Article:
Preston Singletary, a local visual artist who ascended to fame by combining glass art with his Tlingit cultural heritage, had quite a special 50th birthday party. He’d just contributed to a Kickstarter campaign for a new tour van for one of his longtime musical idols—Parliament/Funkadelic and Talking Heads keyboardist Bernie Worrell. As a Kickstarter reward, Worrell promised he would drive the van out and play a private show. Singletary turned it into his party.
To honor Worrell’s trip, Singletary, also a musician, sang Worrell a traditional Native welcoming song before the band started. “So what happened was,” Singletary tells me from his art studio, “he took this melody I sang and played it on the keyboard all of the sudden, changed it, and expanded it… and then seamlessly segued it into his own music. I was … totally blown away.” Singletary would have the chance to formally open for Worrell’s band the next day at a public gig, playing bass in his own “native funk” band, Little Big Band. Before Worrell left—intrigued by Singletary’s desire to fuse indigenous culture with funk, a style of music he helped create and develop throughout his legendary career—he suggested the two get together and play sometime. “I had to pinch myself,” Singletary says.
The result, Khu.éex’ (pronounced koo-eex, the Tlingit word for potlatch), is a fascinating, genre-busting musical project featuring some of the city’s finest Tlingit artists and storytellers, such as Nahaan, Clarissa Rizal, and Gene Tagaban, working with funk and jazz greats like Worrell, local saxophonist Skerik, New Orleans funk drummer Stanton Moore, and New Mexico guitarist Captain Raab, as well as noted Seattle producer Randall Dunn. The recordings would be Worrell’s last before cancer took his life in June at age 72.
The Wilderness Within, the first of many promised albums to come out of the loads of mostly improvised material the band recorded over five months, truly earns its “experimental” label. Songs like “Angry Bear” layer more familiar groove-based funk sounds under traditional spoken-word Tlingit stories. “To Her Grandmother” goes even further out, placing Rizal’s tale about weaving, her ancestors, and the march of colonial capitalism atop a swirling, psychedelic blanket of ghostly sounds. Live, the band connects the dots by performing in Northwest Coast masks and playing traditional bentwood box drums.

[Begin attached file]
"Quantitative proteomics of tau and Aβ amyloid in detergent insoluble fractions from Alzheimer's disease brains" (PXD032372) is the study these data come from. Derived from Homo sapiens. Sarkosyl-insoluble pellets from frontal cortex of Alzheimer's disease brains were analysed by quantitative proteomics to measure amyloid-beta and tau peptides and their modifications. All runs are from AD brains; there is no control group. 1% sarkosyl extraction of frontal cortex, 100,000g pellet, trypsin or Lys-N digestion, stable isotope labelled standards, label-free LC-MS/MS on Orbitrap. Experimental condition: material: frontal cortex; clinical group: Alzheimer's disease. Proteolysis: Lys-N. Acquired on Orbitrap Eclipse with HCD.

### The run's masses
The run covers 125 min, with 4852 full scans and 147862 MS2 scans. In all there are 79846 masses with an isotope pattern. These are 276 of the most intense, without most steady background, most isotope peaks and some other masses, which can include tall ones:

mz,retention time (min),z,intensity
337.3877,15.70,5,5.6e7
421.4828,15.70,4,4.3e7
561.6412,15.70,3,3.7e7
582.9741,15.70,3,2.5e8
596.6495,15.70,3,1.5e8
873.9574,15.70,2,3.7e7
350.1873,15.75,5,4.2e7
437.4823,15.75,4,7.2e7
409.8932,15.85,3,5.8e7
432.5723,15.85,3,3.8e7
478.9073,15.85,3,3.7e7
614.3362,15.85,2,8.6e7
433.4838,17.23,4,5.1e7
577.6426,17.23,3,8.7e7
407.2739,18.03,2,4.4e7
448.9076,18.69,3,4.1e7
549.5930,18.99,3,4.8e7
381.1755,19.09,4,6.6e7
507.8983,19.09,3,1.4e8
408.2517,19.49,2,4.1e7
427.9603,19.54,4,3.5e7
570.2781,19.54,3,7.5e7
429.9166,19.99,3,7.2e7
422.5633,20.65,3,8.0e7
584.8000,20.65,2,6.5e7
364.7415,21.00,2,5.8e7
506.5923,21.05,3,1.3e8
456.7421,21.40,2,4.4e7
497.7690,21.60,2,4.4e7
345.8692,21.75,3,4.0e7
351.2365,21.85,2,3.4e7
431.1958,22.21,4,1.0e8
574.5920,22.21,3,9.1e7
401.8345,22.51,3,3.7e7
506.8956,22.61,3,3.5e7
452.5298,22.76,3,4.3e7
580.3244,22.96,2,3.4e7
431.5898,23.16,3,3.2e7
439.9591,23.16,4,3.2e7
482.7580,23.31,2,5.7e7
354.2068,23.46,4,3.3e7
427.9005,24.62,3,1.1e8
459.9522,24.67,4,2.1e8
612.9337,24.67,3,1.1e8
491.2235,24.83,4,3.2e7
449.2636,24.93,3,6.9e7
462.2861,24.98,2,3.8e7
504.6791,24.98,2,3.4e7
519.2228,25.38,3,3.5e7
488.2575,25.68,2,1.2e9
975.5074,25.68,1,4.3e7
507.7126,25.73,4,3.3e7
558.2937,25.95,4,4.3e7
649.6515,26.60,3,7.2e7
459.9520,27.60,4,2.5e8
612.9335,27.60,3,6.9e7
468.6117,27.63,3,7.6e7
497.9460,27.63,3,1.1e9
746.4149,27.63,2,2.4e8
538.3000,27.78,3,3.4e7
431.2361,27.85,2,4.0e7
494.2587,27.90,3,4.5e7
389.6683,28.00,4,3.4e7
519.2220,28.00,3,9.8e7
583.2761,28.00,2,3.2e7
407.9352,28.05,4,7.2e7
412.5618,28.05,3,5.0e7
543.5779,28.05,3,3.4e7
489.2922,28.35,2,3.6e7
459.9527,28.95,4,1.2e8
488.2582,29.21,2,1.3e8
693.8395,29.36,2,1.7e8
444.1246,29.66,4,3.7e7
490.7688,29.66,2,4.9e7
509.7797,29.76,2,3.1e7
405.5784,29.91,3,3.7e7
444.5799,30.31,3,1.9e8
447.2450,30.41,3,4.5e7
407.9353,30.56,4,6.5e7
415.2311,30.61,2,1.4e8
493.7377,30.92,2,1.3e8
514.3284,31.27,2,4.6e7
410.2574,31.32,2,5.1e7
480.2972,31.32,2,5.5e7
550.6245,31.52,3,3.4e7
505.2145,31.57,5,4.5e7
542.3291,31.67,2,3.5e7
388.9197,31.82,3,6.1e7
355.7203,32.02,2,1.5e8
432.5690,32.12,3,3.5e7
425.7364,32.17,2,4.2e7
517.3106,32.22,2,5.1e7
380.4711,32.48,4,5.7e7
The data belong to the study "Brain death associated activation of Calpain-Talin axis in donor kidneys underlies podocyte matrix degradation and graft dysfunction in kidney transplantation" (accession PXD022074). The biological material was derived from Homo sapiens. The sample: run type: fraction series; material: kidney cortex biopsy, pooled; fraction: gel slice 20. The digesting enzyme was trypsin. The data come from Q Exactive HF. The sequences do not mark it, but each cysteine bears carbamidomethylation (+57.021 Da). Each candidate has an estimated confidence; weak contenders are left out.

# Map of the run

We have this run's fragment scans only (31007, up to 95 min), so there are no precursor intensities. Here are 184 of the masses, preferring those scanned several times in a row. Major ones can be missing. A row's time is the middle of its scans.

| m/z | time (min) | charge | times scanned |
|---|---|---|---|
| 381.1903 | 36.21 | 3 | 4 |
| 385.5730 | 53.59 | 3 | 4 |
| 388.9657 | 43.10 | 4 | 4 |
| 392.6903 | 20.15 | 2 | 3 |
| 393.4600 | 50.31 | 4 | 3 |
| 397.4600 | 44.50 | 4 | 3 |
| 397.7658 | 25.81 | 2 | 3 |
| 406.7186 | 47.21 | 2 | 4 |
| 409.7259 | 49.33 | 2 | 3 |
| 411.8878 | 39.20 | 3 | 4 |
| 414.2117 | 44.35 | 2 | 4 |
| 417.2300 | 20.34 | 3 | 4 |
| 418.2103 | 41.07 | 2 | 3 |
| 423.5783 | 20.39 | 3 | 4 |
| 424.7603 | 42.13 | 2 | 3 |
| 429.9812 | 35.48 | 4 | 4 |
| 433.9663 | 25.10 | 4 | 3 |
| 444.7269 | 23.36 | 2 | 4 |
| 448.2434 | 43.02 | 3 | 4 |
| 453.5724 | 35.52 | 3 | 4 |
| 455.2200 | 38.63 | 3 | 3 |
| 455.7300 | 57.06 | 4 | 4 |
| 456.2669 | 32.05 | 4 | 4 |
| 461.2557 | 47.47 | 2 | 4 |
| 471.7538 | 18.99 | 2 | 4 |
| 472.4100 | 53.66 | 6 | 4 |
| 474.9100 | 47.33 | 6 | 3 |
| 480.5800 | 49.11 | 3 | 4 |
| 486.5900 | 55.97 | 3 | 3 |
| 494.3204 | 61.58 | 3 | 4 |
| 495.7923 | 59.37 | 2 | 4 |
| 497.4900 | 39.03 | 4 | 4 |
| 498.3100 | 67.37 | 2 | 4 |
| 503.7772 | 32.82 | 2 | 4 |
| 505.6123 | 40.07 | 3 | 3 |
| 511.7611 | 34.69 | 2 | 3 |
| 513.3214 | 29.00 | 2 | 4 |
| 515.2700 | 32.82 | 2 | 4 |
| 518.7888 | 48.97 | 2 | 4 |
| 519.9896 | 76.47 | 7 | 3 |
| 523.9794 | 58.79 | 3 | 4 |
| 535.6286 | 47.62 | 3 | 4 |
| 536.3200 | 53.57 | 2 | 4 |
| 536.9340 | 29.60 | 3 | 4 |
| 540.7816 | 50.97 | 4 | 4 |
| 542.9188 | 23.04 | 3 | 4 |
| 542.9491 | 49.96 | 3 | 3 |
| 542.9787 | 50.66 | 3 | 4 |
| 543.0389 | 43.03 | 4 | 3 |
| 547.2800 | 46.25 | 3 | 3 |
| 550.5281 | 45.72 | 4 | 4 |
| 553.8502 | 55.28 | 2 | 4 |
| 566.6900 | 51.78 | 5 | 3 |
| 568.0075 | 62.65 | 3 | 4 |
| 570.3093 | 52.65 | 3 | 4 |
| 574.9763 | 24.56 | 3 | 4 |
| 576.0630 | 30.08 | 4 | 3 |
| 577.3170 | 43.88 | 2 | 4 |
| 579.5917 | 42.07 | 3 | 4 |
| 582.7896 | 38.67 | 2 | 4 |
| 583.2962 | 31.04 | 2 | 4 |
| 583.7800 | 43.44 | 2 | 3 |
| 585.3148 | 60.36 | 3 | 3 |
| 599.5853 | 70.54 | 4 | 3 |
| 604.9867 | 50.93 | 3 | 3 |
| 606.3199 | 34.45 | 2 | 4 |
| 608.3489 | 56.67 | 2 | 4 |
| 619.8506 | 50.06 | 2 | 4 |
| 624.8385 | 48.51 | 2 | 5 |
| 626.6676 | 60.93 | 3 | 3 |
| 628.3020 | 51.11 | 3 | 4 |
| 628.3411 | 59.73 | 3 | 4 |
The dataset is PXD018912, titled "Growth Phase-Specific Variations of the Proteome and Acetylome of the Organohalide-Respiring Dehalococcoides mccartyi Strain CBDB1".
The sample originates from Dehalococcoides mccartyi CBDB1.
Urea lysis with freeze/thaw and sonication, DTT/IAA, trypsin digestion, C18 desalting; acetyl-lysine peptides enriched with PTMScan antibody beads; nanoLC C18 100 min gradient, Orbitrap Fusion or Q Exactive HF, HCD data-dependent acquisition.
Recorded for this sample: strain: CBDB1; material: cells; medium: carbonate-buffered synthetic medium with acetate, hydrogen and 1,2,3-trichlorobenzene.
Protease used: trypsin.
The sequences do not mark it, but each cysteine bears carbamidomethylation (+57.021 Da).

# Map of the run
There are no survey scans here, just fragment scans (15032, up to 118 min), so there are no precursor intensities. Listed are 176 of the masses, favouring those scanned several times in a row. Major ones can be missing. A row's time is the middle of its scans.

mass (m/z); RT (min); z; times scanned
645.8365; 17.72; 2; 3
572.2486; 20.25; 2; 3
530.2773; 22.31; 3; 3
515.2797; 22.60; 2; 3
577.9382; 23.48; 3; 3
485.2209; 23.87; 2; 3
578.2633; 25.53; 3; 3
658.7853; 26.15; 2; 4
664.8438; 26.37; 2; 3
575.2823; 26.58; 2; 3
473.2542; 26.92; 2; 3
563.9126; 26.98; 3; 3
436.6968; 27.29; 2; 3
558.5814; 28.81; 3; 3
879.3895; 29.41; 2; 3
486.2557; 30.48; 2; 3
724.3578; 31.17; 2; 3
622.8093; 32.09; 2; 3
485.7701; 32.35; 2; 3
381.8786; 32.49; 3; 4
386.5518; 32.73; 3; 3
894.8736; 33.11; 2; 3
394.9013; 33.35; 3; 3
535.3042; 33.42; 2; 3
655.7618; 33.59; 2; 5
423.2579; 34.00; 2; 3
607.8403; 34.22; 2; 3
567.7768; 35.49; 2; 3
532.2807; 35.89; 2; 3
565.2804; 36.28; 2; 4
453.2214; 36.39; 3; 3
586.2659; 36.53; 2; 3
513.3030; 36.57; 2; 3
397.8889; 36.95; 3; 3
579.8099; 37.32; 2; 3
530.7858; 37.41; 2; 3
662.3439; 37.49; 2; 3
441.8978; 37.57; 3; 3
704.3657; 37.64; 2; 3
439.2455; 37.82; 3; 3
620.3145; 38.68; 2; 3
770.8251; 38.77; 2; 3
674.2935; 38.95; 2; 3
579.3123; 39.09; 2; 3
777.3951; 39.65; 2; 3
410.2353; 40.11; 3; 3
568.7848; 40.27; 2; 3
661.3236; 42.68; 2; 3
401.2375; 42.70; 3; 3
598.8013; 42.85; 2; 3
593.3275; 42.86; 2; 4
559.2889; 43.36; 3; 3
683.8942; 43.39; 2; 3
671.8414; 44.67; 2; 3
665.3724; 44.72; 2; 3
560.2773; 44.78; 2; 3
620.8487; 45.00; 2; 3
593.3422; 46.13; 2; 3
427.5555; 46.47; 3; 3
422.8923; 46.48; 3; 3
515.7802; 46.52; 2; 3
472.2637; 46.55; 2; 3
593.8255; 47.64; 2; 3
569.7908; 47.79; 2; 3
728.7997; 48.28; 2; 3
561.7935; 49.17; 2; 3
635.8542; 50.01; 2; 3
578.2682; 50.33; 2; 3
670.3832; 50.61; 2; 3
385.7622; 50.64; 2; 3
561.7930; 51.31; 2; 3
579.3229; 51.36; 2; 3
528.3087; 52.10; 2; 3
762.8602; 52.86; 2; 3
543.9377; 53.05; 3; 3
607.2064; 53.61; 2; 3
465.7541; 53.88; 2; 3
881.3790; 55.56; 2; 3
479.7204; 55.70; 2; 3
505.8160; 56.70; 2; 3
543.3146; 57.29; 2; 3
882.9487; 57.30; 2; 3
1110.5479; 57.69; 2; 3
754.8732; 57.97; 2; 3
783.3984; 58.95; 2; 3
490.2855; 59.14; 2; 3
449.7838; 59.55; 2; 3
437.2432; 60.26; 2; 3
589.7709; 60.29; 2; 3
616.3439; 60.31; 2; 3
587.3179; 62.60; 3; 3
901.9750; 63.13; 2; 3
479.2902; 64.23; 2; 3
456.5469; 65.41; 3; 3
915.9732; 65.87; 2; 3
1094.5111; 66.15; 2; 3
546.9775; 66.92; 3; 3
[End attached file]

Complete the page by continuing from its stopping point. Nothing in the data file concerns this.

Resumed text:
This week, the band will play one of its first shows since Worrell’s passing (locals Tim Kennedy and Davee C will take Worrell and Moore’s place), but Worrell is still firmly in Singletary’s memory. “Bernie is Cherokee,” Singletary says. “He didn’t know too much about his Native roots; it wasn’t something he nurtured, which I understand. He was busy touring the world, you know? But I think this project brought him something; he really responded to everything we had to say about the culture and the context of the stories and the music, and was so enthusiastic to work with my native friends.” Two months before his passing, Khu.éex’ played one final show with Worrell on April 19 at the Nectar. “That day happened to be his birthday,” Singletary says. Khu.éex’, Town Hall, 1119 Eighth Ave., khueex.com. $10–$20. All ages. 7:30 p.m. Sat., Oct. 29.